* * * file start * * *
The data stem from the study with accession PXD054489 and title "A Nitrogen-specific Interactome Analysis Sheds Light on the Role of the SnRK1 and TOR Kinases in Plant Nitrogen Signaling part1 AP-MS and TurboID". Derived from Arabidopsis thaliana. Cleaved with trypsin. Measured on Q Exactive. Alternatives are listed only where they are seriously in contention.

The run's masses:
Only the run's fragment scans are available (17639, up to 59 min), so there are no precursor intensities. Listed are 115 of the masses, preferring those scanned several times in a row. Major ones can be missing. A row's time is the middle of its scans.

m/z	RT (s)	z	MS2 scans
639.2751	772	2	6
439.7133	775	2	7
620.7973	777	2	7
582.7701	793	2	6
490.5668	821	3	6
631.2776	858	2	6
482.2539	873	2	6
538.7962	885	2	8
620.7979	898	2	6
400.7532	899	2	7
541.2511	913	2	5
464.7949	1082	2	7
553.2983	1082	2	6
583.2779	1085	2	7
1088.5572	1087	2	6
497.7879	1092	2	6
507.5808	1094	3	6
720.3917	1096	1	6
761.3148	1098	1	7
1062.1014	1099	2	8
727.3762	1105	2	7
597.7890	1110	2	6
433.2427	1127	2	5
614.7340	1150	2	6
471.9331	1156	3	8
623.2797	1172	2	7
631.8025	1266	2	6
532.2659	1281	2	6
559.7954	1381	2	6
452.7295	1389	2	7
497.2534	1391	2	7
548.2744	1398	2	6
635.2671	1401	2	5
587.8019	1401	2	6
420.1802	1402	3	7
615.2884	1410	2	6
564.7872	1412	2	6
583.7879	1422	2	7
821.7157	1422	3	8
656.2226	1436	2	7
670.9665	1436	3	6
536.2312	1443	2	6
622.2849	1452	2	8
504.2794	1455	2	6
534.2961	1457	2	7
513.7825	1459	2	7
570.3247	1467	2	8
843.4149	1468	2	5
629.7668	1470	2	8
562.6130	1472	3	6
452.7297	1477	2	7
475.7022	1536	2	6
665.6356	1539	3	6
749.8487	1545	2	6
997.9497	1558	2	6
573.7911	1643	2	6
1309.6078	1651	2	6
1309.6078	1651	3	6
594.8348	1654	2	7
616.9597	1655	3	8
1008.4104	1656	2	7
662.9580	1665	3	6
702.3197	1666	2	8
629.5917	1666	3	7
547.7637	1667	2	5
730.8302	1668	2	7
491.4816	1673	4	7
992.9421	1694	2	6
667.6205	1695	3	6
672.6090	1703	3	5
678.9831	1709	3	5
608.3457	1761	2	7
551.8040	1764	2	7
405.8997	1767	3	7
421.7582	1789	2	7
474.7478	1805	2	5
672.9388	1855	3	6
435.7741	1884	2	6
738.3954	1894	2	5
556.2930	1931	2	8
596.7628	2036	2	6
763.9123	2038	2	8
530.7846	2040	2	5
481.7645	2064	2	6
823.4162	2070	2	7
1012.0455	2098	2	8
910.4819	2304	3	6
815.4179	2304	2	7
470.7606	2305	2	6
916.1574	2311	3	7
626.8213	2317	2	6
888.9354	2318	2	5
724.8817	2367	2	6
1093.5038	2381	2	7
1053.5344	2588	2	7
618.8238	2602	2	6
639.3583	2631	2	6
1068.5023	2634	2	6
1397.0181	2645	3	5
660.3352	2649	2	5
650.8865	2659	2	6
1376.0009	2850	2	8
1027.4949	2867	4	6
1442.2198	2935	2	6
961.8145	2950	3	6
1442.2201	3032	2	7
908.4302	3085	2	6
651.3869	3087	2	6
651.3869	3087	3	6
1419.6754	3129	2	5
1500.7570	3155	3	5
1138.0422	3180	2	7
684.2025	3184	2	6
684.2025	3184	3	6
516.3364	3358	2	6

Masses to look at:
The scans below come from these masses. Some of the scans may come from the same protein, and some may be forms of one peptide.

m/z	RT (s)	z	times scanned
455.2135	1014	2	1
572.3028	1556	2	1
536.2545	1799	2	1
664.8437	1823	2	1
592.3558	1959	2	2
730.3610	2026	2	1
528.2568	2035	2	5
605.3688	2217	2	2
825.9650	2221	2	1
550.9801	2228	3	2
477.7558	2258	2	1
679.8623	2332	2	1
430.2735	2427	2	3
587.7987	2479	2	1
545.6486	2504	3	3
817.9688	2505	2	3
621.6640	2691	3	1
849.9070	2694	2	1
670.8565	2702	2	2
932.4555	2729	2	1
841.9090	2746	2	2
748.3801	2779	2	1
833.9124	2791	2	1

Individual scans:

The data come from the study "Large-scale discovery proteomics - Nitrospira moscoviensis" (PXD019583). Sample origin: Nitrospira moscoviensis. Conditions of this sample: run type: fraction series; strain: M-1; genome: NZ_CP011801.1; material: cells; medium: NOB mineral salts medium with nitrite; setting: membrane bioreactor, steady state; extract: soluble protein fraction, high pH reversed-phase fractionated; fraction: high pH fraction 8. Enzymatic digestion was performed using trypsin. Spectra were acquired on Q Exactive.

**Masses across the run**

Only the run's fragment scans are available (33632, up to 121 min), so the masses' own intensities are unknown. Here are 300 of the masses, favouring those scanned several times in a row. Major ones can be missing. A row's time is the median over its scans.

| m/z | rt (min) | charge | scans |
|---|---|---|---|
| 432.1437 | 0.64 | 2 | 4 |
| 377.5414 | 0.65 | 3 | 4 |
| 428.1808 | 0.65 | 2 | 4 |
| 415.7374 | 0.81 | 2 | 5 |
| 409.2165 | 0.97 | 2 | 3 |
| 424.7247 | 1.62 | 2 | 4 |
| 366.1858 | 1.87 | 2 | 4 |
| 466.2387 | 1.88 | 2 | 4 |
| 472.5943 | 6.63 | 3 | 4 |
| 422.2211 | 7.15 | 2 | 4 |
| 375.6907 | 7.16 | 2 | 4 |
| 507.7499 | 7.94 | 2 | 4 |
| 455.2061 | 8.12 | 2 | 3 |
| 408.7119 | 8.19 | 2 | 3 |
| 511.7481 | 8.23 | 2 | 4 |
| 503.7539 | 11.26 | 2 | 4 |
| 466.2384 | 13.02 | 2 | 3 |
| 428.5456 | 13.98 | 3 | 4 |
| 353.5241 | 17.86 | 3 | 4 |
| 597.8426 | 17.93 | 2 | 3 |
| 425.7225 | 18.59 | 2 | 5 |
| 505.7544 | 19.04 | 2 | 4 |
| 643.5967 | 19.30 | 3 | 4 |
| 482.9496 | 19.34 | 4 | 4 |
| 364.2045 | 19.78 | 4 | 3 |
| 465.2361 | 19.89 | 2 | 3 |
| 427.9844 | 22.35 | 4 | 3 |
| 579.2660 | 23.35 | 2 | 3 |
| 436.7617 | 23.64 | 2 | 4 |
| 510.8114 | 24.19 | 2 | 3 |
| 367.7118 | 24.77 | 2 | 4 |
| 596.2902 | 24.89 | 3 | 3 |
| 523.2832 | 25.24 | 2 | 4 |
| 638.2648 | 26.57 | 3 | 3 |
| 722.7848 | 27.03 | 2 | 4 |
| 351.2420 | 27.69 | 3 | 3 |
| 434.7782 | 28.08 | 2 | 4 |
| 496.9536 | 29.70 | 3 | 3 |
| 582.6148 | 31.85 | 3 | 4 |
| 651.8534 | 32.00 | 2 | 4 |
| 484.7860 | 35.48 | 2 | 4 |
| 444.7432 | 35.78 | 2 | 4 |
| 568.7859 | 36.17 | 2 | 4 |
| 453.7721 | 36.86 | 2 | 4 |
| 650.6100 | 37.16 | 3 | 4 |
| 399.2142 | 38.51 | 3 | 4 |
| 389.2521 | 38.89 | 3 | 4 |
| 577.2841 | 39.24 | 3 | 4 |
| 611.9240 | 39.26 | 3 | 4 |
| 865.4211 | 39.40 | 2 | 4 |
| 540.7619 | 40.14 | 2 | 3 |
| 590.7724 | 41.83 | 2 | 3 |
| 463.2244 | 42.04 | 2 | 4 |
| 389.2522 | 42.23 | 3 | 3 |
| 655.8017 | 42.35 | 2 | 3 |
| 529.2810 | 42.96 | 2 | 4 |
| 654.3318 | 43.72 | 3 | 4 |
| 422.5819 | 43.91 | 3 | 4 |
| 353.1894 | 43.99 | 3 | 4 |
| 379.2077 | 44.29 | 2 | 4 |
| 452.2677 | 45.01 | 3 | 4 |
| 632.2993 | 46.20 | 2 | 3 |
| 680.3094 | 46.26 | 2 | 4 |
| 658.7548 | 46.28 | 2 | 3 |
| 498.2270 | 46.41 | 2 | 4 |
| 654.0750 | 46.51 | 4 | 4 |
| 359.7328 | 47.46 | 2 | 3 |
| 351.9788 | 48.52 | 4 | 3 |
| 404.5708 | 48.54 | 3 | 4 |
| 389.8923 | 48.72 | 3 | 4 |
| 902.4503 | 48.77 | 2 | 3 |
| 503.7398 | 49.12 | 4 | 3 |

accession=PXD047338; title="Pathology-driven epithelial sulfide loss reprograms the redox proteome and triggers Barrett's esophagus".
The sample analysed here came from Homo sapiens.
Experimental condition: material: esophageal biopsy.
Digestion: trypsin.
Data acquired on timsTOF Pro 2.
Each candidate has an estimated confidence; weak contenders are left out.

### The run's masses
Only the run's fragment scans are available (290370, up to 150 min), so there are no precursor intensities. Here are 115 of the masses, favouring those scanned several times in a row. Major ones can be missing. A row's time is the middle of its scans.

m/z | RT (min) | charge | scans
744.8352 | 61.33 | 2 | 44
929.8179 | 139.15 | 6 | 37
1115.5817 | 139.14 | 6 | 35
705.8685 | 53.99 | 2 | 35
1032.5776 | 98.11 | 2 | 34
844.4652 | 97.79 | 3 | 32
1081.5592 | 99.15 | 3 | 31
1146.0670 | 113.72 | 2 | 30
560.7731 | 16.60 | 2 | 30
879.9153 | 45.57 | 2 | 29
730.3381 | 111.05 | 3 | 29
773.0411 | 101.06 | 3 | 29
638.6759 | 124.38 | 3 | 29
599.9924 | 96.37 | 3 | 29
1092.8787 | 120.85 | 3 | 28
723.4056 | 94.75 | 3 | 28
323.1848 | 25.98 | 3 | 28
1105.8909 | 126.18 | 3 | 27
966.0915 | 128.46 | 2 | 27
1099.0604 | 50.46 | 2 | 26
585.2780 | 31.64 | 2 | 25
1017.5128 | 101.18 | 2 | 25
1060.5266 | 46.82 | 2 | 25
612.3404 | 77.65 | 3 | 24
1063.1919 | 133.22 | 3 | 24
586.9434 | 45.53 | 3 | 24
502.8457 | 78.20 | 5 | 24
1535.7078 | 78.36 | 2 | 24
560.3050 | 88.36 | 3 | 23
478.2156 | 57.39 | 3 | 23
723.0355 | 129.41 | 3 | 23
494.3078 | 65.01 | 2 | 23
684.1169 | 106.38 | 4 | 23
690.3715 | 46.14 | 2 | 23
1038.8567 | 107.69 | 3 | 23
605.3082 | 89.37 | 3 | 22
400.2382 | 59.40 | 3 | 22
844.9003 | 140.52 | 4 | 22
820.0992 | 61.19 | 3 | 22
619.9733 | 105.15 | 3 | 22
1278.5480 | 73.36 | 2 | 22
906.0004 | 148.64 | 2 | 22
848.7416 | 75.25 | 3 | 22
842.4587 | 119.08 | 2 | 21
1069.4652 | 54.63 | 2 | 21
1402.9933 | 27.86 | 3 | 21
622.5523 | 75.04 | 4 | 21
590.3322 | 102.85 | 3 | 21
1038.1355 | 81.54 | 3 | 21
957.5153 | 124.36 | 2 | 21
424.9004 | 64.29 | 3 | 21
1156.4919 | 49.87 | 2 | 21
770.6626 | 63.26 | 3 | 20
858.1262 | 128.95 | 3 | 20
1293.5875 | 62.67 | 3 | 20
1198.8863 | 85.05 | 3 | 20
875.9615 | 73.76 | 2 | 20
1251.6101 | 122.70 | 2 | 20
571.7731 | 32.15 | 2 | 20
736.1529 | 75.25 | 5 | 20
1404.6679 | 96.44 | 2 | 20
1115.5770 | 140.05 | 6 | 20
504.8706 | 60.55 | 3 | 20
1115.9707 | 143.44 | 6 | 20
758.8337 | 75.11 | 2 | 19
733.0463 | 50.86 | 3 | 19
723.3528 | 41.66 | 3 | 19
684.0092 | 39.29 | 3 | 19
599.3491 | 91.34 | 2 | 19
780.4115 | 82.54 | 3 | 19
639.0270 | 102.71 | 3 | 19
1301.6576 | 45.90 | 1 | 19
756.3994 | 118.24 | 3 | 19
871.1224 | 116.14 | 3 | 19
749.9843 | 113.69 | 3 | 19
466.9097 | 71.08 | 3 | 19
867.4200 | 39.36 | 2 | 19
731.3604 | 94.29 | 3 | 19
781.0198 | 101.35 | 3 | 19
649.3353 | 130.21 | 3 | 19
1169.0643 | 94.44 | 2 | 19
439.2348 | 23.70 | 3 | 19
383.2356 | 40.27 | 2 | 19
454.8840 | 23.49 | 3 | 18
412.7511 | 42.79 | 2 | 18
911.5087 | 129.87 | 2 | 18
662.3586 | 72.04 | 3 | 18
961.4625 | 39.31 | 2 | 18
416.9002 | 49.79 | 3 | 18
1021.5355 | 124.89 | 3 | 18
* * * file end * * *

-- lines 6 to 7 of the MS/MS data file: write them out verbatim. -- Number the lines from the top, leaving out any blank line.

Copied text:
439.7133	775	2	7
620.7973	777	2	7